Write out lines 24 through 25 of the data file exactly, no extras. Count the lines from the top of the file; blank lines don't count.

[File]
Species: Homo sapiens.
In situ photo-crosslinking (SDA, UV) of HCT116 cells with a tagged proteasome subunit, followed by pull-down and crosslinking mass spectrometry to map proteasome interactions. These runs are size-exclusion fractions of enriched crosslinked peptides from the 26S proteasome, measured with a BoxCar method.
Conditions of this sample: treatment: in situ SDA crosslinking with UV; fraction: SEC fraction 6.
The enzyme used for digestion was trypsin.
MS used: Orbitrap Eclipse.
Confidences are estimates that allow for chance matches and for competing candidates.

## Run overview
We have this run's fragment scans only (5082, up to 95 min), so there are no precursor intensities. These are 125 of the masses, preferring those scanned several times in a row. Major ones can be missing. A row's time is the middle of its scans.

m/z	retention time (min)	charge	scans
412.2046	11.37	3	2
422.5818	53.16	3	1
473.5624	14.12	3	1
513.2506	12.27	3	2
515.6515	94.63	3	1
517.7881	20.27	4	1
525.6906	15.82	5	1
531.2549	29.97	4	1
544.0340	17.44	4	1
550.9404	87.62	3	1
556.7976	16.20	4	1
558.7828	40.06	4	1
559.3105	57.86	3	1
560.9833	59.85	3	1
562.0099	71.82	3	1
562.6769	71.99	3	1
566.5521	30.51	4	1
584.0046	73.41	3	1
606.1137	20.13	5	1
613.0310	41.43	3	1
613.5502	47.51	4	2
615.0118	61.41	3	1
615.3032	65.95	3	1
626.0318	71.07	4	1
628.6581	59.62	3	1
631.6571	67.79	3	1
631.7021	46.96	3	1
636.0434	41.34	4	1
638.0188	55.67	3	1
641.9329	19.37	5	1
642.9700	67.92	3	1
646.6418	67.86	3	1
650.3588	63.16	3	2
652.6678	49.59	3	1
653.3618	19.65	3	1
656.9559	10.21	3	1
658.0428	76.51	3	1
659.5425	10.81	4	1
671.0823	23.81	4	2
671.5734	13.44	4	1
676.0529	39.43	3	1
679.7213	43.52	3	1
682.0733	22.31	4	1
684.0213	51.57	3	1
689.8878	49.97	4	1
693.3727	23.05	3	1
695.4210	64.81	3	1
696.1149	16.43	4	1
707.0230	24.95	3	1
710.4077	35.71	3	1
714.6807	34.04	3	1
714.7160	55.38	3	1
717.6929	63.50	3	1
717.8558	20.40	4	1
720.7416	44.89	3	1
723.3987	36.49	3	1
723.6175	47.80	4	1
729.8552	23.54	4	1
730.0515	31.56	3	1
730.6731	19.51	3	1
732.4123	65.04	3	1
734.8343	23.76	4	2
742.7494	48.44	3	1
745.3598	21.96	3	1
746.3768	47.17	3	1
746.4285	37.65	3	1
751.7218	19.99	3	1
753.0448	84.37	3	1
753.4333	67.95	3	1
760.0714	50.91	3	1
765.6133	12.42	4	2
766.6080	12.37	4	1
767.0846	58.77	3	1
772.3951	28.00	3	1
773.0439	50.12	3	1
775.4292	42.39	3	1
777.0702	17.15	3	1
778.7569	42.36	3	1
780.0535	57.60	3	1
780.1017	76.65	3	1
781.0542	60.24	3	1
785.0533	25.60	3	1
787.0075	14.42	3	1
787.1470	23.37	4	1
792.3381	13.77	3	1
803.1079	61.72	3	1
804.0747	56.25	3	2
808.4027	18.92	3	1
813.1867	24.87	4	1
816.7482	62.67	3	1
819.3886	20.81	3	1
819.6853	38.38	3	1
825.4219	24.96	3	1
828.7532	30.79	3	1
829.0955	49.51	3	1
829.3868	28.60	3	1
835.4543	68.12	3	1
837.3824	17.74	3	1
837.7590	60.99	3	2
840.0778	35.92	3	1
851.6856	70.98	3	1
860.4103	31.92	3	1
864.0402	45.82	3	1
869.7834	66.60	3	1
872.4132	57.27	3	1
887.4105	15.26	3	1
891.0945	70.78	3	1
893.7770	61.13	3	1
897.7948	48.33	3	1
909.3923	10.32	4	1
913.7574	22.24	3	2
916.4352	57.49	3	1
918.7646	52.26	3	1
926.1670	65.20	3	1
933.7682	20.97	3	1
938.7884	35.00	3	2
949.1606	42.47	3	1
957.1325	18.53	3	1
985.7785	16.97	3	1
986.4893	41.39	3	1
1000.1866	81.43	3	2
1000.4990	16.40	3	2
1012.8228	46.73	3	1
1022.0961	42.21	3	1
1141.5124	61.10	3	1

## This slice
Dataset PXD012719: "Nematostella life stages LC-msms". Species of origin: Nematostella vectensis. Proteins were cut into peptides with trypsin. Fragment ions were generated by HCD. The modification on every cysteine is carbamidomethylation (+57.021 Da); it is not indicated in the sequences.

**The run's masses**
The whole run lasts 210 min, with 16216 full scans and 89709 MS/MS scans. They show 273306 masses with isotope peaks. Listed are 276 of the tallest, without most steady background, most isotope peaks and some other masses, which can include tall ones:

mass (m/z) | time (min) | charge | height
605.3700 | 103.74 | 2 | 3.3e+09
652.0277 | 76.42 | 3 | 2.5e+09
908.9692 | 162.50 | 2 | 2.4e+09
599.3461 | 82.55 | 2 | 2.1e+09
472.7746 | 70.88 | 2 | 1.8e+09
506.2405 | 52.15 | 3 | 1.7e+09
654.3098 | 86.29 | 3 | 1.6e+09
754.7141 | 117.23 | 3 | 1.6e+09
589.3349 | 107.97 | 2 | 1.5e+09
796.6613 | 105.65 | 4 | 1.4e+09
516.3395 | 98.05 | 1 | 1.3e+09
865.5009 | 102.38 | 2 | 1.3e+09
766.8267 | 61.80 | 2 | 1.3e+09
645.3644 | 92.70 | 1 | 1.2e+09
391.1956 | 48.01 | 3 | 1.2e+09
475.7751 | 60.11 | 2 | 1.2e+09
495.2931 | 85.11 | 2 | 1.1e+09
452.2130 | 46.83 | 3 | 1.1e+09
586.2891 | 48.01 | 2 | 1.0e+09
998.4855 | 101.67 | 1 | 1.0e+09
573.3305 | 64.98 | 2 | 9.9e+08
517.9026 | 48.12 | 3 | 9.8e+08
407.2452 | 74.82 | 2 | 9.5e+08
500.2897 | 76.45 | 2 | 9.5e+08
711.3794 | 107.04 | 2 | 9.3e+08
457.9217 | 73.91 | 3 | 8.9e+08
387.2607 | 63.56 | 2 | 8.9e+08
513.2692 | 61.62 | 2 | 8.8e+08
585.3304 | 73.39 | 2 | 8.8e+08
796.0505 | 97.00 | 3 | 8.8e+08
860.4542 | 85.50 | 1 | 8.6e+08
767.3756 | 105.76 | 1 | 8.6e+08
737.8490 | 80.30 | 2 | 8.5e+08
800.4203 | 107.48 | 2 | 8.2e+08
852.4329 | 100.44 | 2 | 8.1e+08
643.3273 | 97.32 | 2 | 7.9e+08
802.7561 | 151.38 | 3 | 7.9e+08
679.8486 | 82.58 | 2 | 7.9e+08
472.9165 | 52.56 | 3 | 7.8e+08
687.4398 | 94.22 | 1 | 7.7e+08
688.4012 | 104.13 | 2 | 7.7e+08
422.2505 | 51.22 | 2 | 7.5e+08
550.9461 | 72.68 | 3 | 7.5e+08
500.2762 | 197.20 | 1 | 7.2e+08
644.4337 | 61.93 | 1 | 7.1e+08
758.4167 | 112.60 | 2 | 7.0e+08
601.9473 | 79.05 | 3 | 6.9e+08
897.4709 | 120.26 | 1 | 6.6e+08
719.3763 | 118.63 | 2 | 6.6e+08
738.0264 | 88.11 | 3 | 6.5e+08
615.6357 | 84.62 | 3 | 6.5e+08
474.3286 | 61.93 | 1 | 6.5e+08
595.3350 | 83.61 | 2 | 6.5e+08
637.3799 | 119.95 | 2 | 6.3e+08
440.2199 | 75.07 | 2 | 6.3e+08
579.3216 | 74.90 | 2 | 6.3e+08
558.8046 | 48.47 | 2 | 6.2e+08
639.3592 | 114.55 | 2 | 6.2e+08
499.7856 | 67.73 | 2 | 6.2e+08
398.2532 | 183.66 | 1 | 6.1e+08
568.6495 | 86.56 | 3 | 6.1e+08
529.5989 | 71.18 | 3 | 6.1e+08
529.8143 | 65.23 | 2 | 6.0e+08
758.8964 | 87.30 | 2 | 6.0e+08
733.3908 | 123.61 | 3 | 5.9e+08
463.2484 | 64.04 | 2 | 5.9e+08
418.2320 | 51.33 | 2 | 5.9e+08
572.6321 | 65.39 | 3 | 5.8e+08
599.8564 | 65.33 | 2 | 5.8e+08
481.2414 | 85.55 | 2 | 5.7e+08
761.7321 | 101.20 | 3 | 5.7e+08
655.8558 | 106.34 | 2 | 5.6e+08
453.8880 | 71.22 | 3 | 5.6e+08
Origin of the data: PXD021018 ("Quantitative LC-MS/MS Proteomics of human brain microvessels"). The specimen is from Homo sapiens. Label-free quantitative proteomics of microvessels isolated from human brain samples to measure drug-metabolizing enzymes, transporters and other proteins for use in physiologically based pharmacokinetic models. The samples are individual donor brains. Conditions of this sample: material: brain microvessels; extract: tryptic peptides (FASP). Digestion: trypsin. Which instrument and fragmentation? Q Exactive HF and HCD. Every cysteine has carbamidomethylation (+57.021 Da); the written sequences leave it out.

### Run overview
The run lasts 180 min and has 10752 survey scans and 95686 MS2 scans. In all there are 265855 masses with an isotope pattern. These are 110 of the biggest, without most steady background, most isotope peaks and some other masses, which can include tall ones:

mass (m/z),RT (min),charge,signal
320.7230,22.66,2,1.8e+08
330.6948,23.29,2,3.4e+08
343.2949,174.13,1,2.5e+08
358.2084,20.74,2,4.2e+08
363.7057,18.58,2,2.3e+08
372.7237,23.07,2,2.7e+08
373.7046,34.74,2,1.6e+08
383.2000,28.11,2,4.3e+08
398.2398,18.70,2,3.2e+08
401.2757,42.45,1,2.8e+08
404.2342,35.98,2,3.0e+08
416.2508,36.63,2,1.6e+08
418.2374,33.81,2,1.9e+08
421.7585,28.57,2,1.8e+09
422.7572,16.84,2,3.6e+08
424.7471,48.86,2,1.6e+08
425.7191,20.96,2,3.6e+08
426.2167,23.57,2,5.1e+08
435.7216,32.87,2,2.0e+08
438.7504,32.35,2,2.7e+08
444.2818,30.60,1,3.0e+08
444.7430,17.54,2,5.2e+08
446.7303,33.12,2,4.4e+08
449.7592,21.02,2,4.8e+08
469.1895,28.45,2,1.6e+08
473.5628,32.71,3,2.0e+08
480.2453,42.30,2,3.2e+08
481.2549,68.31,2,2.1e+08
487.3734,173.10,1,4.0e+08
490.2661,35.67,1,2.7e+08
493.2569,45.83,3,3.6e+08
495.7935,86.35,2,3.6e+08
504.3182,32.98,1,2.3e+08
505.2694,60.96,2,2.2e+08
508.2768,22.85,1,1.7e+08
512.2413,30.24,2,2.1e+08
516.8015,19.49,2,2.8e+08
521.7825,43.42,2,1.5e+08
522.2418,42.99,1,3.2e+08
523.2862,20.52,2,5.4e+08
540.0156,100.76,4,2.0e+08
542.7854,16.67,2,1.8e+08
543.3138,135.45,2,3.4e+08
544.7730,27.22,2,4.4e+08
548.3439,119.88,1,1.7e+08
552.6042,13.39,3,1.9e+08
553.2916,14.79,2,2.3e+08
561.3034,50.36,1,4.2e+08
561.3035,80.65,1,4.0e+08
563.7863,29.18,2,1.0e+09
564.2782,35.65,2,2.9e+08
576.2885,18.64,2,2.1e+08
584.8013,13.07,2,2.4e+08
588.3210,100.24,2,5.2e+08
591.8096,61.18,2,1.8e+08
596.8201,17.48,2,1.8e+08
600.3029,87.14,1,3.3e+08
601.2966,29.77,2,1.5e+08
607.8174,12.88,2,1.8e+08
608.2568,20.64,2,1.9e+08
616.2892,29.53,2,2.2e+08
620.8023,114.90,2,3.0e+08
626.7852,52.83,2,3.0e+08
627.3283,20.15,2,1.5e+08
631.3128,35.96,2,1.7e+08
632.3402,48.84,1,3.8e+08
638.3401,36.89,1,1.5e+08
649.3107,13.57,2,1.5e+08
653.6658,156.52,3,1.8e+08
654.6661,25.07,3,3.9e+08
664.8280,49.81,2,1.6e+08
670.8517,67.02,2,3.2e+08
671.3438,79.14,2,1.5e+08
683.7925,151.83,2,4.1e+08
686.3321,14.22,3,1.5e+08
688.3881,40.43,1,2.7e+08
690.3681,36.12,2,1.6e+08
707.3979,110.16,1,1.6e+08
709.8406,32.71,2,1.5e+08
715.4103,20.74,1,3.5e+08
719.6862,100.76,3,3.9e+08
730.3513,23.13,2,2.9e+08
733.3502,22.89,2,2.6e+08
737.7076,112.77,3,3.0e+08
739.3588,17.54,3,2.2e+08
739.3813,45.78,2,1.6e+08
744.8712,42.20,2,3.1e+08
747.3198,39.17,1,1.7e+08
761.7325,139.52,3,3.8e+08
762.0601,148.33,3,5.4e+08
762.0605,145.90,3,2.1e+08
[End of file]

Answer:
562.0099	71.82	3	1
562.6769	71.99	3	1